The children have been in an orphanage in the eastern Chadian town of Abeche since late October, when French aid workers were stopped from taking them out of Chad. The 21 girls and 82 boys aged between one and 10 years will be handed over to relatives in Chad "in the coming days," UNICEF spokeswoman Veronique Taveau said.
She said Chad's government has approved the plan. Earlier, UNICEF had linked the time it was taking to return the children to their families to bureaucratic difficulties, Chadian government officials' determination to ensure the children were returned to the correct guardians and insecurity in eastern Chad. Part of the problem was that Zoe's Ark, the little known French aid group involved, had left little paperwork identifying the children, UNICEF officials had said.
Zoe's Ark had said it intended to fly the children - whom it identified as war orphans from neighboring Sudan's wartorn Darfur province - to France, where they were to be cared for by host families. Investigations showed the children were Chadian, not Sudanese, and that most of the children had at least one parent or close adult relative.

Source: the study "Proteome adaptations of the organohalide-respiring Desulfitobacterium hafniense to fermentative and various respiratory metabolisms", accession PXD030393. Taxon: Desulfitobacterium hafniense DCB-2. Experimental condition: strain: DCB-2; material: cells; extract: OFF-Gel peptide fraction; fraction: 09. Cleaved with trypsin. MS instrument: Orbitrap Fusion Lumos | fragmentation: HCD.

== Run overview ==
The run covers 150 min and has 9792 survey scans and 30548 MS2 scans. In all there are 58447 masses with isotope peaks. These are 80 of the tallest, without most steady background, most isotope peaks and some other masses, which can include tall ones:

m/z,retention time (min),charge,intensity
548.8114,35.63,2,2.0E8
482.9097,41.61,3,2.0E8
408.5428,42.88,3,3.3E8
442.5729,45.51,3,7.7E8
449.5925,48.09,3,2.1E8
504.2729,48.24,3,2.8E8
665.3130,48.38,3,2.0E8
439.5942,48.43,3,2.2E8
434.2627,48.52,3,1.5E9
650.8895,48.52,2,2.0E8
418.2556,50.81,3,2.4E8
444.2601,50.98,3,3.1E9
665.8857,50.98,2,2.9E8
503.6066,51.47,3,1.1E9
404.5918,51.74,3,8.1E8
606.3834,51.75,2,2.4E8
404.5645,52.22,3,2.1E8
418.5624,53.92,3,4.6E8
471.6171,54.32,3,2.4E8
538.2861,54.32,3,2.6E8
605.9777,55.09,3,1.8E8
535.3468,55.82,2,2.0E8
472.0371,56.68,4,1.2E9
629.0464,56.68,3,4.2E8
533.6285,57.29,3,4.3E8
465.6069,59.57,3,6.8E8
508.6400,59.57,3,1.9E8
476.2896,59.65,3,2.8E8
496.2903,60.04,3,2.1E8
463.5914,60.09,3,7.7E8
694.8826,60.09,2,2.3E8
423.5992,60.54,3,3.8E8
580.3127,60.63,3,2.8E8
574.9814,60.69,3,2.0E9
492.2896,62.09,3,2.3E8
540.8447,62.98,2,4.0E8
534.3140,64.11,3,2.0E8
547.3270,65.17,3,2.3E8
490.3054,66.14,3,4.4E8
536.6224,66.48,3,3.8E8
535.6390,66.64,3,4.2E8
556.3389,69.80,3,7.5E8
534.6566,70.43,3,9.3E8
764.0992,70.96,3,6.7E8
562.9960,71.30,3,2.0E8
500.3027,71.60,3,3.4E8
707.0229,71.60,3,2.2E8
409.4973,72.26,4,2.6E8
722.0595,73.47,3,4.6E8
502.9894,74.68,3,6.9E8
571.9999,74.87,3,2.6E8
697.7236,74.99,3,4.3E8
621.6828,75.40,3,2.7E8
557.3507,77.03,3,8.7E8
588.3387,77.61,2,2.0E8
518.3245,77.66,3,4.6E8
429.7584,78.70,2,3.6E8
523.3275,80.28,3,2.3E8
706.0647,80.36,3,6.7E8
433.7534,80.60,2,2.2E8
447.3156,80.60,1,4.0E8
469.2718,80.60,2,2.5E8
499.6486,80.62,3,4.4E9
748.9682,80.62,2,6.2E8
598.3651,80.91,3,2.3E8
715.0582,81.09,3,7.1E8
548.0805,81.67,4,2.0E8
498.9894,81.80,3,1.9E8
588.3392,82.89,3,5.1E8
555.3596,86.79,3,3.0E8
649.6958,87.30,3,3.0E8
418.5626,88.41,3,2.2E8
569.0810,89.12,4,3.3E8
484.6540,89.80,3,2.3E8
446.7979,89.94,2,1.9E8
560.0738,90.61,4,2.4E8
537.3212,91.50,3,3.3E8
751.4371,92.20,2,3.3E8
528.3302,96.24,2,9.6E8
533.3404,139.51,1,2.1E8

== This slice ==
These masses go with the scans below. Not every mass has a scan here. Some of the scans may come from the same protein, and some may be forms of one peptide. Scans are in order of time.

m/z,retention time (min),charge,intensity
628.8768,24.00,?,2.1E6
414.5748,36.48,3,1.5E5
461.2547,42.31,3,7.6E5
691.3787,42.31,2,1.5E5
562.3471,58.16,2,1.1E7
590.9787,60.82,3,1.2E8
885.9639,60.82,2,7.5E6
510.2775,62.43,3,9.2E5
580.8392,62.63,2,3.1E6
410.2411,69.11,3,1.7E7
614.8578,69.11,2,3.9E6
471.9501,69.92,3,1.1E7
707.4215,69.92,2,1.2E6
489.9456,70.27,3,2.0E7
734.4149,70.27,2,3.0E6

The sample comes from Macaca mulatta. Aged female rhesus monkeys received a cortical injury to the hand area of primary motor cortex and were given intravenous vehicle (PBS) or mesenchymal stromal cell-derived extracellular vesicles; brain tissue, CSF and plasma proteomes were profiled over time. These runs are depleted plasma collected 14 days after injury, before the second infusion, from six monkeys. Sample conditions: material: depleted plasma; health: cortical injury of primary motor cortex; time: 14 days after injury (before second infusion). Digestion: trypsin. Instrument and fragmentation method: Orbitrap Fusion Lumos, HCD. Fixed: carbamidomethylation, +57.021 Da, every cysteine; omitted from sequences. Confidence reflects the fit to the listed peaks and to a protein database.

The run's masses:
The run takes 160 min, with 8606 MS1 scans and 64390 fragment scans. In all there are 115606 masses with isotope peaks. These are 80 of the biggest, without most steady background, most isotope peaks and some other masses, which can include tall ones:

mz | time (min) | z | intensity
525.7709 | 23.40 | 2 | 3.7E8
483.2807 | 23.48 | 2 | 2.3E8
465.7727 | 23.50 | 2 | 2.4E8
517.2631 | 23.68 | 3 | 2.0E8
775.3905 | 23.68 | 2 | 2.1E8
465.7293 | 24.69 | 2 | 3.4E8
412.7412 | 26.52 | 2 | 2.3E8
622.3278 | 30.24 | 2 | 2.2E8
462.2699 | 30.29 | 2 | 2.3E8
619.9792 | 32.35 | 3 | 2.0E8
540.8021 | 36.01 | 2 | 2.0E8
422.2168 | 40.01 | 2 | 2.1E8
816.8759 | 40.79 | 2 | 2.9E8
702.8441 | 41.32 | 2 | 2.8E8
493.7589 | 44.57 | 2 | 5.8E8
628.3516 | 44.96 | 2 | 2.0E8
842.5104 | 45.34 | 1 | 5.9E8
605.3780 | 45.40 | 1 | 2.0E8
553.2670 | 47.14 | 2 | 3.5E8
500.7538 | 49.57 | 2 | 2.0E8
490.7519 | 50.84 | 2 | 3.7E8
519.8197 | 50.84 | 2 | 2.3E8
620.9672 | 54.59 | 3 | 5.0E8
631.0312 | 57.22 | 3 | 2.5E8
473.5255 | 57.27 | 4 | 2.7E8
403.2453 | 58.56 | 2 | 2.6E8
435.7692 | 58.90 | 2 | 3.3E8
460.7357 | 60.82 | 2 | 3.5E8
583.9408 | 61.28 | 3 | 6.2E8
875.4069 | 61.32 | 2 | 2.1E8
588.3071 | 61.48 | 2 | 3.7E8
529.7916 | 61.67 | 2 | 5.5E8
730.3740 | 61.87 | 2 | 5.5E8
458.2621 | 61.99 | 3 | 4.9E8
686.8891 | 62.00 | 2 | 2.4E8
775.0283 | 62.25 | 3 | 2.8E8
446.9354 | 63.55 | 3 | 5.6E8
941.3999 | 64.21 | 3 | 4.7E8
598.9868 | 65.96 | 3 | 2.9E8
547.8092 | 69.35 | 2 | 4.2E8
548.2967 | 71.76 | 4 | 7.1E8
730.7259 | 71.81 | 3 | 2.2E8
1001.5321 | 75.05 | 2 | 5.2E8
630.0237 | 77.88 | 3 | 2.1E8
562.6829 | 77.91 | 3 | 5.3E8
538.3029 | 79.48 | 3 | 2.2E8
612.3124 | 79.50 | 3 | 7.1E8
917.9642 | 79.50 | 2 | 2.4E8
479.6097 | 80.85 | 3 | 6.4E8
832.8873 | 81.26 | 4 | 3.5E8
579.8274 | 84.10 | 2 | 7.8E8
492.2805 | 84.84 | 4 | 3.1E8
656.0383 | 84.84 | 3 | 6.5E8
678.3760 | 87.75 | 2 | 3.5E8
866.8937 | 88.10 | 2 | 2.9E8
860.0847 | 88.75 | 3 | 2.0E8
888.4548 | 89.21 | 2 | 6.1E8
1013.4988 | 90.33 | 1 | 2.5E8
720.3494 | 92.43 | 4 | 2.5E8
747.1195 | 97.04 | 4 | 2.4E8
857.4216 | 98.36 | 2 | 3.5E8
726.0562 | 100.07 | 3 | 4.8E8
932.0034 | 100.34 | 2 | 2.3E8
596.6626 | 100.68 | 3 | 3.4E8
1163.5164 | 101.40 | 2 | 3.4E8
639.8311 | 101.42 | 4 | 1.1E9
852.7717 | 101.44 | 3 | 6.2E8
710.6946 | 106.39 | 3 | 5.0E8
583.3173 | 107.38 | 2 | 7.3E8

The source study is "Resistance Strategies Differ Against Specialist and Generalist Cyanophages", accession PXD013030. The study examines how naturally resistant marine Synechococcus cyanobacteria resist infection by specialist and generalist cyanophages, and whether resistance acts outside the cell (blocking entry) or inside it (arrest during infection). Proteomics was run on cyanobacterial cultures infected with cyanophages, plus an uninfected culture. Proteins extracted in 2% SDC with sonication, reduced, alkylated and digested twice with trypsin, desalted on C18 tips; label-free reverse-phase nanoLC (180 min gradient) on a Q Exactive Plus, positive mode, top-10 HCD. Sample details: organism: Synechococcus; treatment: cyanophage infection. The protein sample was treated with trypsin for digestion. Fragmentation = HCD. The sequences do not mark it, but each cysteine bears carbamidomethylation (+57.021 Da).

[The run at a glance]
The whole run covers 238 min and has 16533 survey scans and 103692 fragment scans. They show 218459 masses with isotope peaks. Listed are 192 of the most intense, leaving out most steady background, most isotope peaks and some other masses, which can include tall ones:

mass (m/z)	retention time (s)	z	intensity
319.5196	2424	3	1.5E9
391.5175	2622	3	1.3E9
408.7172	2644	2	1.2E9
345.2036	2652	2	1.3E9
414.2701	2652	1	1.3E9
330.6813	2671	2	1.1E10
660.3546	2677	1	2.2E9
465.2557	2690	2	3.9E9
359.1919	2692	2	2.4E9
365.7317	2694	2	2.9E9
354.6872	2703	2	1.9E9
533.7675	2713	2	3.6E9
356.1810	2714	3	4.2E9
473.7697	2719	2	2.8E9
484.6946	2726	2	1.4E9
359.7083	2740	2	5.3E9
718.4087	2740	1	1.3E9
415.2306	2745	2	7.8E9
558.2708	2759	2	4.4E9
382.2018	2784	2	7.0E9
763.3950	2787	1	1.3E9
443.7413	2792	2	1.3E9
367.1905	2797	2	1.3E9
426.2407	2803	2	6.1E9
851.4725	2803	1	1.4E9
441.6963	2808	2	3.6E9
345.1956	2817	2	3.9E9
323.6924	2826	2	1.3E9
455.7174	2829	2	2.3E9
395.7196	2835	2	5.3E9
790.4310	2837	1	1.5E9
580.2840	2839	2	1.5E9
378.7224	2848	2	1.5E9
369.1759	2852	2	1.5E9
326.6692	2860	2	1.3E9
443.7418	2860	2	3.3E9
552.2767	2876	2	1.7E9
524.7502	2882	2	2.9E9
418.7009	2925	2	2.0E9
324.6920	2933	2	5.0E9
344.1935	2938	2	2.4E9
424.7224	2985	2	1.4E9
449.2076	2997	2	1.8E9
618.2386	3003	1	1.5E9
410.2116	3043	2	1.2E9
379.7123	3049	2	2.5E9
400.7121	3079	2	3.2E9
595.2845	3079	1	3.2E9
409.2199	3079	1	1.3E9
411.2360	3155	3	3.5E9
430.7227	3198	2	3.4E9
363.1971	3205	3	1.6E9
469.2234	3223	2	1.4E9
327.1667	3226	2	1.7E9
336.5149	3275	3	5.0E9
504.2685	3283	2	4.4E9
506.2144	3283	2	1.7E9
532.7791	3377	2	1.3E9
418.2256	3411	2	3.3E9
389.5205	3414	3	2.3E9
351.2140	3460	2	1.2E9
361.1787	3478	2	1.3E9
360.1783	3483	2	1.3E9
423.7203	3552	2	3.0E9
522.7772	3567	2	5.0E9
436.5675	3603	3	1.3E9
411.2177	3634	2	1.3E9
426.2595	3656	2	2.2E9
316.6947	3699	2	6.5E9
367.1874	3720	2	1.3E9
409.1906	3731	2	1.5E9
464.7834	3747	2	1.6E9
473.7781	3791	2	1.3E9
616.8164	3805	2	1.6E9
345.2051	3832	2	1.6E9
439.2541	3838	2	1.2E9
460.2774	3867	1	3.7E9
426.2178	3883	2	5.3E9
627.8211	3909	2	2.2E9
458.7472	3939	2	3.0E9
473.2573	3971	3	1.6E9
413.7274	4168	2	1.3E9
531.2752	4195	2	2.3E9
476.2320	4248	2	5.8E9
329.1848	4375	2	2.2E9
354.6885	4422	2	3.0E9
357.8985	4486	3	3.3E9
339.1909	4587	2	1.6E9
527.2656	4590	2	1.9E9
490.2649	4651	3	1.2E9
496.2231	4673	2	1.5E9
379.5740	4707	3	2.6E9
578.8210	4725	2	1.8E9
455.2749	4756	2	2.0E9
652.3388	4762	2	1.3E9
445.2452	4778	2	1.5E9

In December, a Chadian court convicted six Zoe's Ark workers on kidnapping charges and sentenced them to eight years of forced labor. Days later, they were sent to France under a judicial agreement between the two countries. In France, which does not have a hard labor sentence, their sentences were converted into eight years in prison.
Chadians were so angered by the affair that they staged a stone-throwing, anti-French demonstration in the capital, N'Djamena, in November.
Chad's President Idriss Deby, who has received key support from the French government in the face of attacks by Chadian rebels, has said Thursday he was considering pardoning the aid workers, but wants the children's families to receive some euro8 million (US$12.26 million) in compensation.
"A solution must be found," Deby told France-24 television. "If by chance the members of Zoe's Ark aren't in a position to do so, the Chadian state will have to compensate the parents of these children."